Yeah we still write individually but we are a lot more collaborative. We critique each other’s writing a lot. Not like “that’s not good” but more like “hey try this” or “maybe this would work” or “hey I have a riff that might fit this bit much better”. We also write together now as well which is how 'Shattering the Skies Above' came about. It is probably the most collaborative song we have written where it’s been the four of us hashing out the ideas and riffs.

When you write individually does it ever lead to any disagreements?
Maybe in the past but not so much now. If three other dudes are saying this isn’t very good or this could be better you have listen to that. For me, I’m really picky with bringing in stuff. I don’t like to show people songs or riffs until I am completely 100% sold on it. Sometimes you write something and straight away think it’s the best but for me I like to wait and determine if I like it or not before I show people.

The biggest change in Trivium right now is obviously Travis [Smith] leaving the band and Nick Augusto coming in. How difficult was the split with Travis?
It wasn’t the easiest thing but bringing Nick in was definitely a lot easier. Luckily I’ve know Nick since I was six [years old] and we started jamming in fifth or sixth grade. He’s the first dude I ever played music with. For him to come into the band it was different but it didn’t feel awkward. I’ve known him for so long and Matt [Heafy] and Corey [Beaulieu] got to know him on the summer tour when he was a tech for us. It was a very easy transition and luckily Nick was able to come in and save the day as he had to learn the setlist in two weeks. We were still on tour when we found out Travis wasn’t doing the next tour and so I called Nick and said “listen, you've got to learn these songs and be ready to rehearse”. He learnt them in a couple of weeks and we rehearsed for about ten days, then we were out on the second half of the headline tour in the States. [The tour] probably wouldn’t have happened if Nick hadn’t have been able to do it.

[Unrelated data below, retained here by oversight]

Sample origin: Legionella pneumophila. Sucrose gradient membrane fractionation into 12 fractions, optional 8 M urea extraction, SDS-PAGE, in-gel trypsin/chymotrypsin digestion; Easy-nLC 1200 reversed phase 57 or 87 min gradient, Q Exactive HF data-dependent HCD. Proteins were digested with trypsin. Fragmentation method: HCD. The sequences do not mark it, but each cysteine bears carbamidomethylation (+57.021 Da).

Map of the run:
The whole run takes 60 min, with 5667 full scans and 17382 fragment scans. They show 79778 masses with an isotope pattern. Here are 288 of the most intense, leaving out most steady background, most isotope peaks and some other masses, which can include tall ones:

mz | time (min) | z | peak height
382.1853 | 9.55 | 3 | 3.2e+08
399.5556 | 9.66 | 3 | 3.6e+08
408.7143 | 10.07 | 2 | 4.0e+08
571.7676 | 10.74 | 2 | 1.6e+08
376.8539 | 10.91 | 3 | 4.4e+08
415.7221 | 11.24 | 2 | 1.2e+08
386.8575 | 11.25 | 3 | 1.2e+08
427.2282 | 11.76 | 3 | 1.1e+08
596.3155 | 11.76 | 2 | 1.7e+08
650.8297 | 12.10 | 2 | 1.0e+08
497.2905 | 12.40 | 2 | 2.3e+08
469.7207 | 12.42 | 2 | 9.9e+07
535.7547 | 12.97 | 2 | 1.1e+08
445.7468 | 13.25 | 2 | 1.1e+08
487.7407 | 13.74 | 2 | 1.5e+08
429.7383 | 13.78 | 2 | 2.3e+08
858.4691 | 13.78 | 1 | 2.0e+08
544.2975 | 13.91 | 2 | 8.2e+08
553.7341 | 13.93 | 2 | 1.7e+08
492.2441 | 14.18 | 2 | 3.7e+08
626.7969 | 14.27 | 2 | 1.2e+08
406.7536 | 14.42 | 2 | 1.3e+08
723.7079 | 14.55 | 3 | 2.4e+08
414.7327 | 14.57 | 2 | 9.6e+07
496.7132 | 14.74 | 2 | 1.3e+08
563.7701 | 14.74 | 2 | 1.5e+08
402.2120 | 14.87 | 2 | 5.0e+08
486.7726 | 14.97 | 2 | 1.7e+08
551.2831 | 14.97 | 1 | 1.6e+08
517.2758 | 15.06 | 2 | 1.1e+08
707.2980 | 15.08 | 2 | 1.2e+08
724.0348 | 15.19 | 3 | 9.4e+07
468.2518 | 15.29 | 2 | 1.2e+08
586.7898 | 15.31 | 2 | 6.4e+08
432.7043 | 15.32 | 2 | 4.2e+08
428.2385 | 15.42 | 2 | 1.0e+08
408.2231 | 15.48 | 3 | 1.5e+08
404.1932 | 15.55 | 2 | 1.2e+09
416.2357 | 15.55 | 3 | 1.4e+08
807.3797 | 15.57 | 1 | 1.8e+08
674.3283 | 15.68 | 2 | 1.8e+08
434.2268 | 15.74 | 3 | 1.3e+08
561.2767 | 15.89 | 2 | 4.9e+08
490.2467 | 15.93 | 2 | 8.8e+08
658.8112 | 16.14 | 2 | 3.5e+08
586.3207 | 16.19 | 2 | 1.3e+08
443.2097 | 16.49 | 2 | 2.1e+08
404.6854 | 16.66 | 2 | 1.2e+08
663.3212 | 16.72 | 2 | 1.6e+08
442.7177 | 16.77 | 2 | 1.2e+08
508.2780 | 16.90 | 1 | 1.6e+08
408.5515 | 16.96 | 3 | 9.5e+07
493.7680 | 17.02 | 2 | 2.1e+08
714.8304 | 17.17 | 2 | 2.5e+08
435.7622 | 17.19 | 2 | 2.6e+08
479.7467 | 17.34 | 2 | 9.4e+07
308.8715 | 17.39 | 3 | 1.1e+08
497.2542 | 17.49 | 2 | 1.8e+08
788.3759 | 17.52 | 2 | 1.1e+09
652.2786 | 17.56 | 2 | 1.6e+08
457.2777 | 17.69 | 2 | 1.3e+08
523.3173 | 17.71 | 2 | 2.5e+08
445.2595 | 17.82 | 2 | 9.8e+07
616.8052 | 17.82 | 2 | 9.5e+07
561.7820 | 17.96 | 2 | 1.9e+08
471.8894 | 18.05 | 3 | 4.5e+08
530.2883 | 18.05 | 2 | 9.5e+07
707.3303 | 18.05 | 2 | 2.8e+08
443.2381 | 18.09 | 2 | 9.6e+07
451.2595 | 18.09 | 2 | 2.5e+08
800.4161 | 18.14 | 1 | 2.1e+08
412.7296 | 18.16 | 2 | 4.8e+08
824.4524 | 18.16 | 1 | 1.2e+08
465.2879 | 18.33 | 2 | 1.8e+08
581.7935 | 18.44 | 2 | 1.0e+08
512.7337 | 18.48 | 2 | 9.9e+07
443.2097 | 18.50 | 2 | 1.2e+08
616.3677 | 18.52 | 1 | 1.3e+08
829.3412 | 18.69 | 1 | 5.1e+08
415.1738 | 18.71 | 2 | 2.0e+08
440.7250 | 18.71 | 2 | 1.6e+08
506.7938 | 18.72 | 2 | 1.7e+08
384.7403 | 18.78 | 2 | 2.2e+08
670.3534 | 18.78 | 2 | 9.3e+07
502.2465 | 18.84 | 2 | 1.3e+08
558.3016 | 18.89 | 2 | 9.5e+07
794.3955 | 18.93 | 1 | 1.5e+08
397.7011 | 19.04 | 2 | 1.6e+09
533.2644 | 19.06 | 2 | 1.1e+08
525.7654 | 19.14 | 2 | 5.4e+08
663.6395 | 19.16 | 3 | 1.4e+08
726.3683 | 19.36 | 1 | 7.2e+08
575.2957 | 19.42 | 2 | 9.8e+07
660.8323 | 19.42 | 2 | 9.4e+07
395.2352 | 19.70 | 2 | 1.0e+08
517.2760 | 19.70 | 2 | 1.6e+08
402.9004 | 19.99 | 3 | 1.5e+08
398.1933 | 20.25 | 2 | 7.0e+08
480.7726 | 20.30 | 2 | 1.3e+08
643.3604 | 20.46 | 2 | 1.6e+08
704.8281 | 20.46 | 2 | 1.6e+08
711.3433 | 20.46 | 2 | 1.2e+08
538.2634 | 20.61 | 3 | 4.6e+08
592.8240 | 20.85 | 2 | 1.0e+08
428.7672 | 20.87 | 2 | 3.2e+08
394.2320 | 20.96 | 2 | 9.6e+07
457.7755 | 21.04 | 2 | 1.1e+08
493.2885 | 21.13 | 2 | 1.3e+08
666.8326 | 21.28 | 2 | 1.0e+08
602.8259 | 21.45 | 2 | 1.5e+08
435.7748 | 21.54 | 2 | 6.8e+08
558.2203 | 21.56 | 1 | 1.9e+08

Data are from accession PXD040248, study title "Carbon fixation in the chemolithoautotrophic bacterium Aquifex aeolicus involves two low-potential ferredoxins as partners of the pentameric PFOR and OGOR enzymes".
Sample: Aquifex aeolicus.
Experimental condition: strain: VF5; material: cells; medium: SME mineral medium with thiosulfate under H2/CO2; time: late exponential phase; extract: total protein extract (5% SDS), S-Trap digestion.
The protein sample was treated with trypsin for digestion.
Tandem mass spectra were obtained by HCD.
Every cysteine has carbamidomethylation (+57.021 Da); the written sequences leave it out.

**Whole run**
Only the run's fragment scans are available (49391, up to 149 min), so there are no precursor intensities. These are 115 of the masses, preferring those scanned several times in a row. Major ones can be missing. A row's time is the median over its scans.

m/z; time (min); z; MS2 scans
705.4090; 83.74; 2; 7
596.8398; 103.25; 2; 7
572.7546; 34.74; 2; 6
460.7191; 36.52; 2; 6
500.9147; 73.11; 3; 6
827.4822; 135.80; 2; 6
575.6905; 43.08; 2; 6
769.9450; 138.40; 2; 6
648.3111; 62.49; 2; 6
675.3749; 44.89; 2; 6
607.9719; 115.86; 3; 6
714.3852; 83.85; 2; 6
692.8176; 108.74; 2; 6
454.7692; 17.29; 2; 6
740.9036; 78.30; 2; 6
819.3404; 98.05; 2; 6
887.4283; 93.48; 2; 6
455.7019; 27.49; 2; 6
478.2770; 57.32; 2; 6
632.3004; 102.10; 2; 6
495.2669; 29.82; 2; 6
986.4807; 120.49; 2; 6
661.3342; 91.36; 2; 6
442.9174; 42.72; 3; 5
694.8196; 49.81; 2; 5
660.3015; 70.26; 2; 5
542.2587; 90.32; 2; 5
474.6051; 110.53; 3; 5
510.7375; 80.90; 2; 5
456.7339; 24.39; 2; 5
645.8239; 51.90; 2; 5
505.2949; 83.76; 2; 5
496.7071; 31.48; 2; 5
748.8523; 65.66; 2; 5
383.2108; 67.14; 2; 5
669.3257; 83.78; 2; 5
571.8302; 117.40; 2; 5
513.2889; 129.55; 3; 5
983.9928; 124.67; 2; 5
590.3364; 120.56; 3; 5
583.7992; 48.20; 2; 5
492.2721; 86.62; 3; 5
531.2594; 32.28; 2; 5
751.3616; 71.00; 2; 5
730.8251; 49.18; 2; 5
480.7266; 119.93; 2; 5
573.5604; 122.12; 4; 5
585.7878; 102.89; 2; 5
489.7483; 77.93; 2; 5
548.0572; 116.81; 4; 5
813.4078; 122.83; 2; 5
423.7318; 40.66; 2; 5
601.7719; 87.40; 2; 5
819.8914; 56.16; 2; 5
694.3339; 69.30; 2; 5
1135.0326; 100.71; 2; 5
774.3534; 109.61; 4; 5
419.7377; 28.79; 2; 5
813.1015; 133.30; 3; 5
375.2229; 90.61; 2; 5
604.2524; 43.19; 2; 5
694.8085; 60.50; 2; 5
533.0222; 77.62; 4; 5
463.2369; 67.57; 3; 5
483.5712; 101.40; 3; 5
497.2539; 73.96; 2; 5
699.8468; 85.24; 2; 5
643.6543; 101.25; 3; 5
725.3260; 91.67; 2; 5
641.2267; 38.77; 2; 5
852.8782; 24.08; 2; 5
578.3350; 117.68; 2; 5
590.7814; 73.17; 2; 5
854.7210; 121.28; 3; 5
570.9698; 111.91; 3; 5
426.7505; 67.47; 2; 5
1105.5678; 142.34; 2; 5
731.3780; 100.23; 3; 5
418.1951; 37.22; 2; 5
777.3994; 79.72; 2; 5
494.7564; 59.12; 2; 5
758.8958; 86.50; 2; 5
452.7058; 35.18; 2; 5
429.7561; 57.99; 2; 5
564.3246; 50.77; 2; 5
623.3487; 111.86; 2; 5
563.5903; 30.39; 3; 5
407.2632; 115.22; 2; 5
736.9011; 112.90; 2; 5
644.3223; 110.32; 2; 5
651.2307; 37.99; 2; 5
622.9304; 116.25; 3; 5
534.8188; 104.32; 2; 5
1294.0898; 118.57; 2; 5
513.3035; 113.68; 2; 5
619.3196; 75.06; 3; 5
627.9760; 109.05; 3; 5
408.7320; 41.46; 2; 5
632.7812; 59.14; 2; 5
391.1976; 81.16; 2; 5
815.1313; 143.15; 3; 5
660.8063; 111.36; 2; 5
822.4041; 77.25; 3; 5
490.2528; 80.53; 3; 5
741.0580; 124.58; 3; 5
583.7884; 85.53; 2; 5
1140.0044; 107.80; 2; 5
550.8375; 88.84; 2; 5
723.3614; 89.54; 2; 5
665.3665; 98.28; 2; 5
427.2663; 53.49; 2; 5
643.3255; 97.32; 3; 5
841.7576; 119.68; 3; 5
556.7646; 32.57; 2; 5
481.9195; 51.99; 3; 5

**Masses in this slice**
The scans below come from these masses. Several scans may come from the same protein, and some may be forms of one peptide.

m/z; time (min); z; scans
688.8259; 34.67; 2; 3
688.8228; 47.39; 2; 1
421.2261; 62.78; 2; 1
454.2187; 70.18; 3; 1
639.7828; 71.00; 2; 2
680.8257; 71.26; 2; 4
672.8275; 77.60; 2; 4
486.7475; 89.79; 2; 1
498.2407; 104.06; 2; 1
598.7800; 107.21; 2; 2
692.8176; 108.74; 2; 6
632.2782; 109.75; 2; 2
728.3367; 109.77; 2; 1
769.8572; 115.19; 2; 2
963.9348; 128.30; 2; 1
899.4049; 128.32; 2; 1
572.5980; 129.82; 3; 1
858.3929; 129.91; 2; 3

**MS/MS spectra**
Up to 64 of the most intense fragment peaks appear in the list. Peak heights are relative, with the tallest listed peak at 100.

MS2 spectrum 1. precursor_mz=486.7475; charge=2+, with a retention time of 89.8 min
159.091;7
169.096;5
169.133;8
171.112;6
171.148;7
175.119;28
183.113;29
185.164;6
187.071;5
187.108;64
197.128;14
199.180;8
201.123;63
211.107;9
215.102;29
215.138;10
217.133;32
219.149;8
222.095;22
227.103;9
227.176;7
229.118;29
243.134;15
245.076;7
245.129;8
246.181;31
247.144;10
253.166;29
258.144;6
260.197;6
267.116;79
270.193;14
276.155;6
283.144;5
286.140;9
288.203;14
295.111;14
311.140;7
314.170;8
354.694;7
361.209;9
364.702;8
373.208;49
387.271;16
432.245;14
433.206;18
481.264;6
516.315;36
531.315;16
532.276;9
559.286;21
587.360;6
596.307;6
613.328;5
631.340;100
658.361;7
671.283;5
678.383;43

It has been reported that discussions about Travis leaving the band were done over the phone. Is that true?
It was while we were on tour. It was one of those things. We could have done it whilst we were at home rehearsing but we wanted to give it time and make sure we were comfortable on tour and that Nick was going to be the dude that replaced him. It had to be done that way as we were in Canada. It sounds very cold-hearted but at the end of the day we had to make the decision and either way it wasn’t going to be a pleasant one. Unfortunately it was what had to happen for our band to carry on.

So what has Nick brought to the band? Has he given some of the older songs his own twist?
Nick is a very different drummer and his set of influences are drastically different to Travis’. He knows that people know these songs and that people have been listening to them for years so he doesn’t change the integral stuff but he’ll throw in his own fill here and there to thicken bits up a little bit or to make it less awkward to play it the way he would like.

You got some unfair criticism for your third album 'The Crusade' before coming back all guns blazing for 'Shogun'. Was that a conscious decision?
When we started writing ['The Crusade'] we were kind of scatter-brained and I’ve listened to the demos recently and I’m not really sure what we were thinking. We definitely re-grouped, got our heads together and realised we had to make a sold album. It had to be really us and what we were missing on 'The Crusade' had to come back. More so now we know exactly what we are and now we are going to go into the studio and make the album that we want to hear. I think when we do that the results are much better. It’s fair to say 'Shattering the Skies Above' is one of the most energetic songs we have ever done. It’s exciting because this far into our careers we feel like a new band and that’s a great thing.

Click here to read part two of the interview